We returned to serving three meals a day after the resupply from FLC. It was a relief to receive mail and get Jenny’s latest news. She was heading to Fresno (planning to register for the fall semester) and looking for an apartment. It had been an interesting summer for her, with friends and family keeping her busy. She was ready to settle into her own place and have a regular address for us to communicate.
I wrote Jenny a letter from my lawn chair as I watched the sun set. The typhoon temporarily put a hold on the war in Arizona territory. There was little action except for the occasional illumination flare.
A loud buzzing sound got my attention and “WACK,” something struck me in the head. It felt like getting hit with a softball. After a lot of commotion and yelling, Sumo, Reb and I managed to capture the giant bug that had flown into me. We used a metal cracker tin to hold it, with holes punched in the top so the bug wouldn’t die. This huge insect was 6 inches long and filled the bottom of the tin — we called it the “5 lb. bug.” Its prominent features were a hard dark shell with a “horn” on its beak.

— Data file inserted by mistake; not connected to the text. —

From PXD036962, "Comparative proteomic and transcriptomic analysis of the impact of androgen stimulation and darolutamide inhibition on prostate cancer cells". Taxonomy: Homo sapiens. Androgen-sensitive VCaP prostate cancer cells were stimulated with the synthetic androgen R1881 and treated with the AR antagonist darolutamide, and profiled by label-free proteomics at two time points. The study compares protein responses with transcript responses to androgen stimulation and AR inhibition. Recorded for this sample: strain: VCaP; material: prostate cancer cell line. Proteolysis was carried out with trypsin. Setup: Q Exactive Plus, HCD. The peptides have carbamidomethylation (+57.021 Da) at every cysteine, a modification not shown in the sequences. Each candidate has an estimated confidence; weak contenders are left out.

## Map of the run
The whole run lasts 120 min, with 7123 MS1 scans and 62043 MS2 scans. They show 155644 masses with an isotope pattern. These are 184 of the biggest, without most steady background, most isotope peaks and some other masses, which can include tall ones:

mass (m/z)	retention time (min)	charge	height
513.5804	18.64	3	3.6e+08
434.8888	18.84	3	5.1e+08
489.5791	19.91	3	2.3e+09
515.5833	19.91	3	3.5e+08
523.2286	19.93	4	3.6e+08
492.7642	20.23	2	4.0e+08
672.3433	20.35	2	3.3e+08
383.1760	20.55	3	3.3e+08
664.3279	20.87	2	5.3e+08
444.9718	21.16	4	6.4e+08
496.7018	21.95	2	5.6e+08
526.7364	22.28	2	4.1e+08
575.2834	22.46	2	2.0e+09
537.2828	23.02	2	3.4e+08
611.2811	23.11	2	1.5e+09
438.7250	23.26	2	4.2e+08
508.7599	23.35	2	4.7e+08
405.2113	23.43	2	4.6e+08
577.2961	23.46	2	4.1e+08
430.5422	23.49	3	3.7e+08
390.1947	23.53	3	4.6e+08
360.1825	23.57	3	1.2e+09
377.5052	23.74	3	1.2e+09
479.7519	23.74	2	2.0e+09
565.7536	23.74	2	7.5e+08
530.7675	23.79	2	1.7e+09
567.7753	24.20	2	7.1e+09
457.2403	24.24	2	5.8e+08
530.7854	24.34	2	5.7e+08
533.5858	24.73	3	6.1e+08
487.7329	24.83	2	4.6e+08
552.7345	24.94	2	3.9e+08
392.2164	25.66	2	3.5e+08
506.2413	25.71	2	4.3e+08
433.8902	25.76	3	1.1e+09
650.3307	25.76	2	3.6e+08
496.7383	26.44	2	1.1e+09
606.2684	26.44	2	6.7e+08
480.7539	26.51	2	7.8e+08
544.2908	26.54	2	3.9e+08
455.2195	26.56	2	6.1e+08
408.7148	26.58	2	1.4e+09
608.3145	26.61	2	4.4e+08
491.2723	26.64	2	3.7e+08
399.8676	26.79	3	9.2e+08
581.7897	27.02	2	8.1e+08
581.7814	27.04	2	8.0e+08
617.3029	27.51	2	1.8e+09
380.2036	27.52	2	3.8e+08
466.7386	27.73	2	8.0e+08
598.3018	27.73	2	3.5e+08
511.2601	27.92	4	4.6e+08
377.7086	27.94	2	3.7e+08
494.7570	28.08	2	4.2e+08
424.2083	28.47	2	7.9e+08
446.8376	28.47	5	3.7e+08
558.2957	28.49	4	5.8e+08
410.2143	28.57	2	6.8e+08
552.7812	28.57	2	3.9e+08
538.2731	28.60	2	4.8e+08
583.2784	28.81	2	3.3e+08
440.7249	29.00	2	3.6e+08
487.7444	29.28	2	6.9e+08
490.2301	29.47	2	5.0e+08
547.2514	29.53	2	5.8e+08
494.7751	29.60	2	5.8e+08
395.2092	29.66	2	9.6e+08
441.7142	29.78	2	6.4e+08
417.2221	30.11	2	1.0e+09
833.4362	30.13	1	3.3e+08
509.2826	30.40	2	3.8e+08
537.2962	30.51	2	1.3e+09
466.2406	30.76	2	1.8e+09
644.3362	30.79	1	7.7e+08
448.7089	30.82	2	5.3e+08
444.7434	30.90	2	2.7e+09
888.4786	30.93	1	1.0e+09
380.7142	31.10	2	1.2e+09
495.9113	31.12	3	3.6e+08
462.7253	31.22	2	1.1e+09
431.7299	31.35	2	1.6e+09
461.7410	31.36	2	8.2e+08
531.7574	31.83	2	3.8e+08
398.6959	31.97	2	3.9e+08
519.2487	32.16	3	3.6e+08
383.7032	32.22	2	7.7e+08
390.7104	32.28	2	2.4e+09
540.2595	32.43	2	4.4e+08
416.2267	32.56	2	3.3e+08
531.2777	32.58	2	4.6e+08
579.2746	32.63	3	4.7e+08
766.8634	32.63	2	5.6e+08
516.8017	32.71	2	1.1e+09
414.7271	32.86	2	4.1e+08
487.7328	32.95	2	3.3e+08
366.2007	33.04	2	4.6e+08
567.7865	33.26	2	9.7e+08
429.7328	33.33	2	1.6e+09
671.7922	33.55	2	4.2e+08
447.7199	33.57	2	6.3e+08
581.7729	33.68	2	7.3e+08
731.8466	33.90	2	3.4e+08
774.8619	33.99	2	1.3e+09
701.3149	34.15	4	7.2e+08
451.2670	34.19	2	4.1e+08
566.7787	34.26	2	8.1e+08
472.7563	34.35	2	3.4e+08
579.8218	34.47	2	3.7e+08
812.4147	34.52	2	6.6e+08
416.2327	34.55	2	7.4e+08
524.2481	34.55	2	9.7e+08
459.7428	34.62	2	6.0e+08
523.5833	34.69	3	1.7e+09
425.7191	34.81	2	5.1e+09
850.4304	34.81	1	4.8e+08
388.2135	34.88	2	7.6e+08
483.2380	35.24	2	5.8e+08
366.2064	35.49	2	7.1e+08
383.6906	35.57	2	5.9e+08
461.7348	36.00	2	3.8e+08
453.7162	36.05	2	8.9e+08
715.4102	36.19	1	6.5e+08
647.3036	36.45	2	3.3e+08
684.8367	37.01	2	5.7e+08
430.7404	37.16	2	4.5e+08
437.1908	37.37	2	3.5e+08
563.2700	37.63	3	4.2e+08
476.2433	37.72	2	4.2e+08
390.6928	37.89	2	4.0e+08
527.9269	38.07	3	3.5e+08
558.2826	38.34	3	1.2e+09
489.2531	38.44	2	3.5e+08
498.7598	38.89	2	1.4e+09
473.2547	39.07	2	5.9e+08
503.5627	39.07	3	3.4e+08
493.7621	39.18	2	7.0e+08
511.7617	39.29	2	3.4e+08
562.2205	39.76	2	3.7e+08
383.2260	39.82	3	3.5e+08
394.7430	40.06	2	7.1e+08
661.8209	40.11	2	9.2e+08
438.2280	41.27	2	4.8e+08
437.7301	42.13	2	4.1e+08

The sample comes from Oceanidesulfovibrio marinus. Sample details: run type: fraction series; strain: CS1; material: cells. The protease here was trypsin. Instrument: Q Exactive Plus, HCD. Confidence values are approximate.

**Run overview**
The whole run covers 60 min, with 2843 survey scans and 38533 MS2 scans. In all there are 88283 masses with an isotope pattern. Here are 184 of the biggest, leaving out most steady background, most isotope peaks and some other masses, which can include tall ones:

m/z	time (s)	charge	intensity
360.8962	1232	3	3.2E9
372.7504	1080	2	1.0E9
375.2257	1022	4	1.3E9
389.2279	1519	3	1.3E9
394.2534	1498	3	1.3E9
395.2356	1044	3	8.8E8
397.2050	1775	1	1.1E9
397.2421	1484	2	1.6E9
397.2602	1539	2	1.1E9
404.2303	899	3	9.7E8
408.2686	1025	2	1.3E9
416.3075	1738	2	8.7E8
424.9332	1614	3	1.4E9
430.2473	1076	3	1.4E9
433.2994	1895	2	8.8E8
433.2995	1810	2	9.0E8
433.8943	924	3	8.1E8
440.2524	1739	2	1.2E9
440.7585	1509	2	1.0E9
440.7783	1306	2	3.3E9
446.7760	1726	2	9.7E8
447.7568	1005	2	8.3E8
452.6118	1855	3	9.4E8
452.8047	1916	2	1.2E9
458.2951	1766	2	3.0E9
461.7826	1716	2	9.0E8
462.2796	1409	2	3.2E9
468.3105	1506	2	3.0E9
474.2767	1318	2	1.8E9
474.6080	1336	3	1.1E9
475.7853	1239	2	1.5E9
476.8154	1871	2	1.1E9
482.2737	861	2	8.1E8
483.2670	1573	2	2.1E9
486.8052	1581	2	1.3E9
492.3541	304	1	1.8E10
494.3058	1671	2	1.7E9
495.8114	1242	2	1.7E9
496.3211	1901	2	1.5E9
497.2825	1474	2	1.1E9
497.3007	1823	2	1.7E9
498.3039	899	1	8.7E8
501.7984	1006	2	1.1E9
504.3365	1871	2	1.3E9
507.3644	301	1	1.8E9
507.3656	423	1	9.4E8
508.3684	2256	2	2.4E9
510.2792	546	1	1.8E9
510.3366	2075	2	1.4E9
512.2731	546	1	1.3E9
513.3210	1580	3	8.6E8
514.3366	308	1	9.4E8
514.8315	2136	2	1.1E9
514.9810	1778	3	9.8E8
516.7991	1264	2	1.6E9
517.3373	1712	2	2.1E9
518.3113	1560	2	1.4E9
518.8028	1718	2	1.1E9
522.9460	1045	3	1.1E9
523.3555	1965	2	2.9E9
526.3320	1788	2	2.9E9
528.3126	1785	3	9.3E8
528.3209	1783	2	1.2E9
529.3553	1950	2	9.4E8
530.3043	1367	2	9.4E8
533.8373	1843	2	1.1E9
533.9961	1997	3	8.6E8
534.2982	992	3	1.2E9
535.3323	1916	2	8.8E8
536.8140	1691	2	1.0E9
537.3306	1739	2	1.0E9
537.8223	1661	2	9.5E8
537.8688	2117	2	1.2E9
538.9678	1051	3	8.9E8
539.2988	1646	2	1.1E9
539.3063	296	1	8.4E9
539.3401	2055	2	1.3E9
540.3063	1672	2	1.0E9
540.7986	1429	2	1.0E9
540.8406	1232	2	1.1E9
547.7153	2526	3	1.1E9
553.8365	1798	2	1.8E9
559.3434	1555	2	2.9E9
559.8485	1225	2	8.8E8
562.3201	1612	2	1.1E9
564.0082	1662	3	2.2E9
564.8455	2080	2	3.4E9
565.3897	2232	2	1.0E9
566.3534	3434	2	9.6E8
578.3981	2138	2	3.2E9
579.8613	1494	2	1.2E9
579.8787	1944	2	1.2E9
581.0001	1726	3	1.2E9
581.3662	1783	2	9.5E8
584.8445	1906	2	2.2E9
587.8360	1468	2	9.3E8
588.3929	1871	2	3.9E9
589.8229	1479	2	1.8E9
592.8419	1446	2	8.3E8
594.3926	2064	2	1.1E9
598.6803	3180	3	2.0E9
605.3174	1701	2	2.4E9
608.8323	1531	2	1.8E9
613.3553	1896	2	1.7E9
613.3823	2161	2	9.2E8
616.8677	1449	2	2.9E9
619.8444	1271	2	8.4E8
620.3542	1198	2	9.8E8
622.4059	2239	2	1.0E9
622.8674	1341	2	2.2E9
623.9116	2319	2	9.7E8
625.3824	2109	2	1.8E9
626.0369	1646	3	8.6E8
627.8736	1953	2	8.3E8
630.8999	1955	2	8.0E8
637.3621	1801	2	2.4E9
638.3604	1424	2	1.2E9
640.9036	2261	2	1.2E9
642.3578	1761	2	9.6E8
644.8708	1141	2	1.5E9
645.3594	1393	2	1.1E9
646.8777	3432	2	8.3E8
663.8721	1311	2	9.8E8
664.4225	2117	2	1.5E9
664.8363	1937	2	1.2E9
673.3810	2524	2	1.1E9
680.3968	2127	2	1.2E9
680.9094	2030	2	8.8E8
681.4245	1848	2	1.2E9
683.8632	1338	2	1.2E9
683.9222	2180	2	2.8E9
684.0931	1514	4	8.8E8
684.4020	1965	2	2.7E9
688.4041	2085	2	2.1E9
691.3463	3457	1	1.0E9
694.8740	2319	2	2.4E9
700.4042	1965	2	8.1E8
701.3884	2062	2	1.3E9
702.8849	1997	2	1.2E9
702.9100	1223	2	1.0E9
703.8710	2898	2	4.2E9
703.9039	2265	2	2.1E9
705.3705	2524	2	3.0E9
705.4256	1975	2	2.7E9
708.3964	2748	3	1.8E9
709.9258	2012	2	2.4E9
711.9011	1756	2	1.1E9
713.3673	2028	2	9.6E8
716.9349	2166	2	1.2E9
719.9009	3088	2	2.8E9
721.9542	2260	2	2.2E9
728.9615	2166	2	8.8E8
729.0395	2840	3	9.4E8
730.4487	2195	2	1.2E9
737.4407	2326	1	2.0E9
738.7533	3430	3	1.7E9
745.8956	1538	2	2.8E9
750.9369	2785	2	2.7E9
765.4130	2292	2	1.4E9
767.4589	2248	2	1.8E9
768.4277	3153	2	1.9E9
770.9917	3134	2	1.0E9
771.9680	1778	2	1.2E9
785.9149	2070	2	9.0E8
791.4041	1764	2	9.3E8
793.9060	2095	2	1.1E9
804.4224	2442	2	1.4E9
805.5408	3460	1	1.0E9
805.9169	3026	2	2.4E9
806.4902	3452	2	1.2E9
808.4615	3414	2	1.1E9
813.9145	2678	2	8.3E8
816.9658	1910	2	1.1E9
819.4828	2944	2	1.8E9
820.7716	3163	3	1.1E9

We took it to Doc Driscoll who had an Audubon Society Natural Field Guide of different species in Asia. He claimed it was a “Rhinoceros Beetle” and quite harmless. The tin was stored outside, next to our shower, and we decided to share it with Hua (teenage Vietnamese boy)* who was more familiar with the local bugs.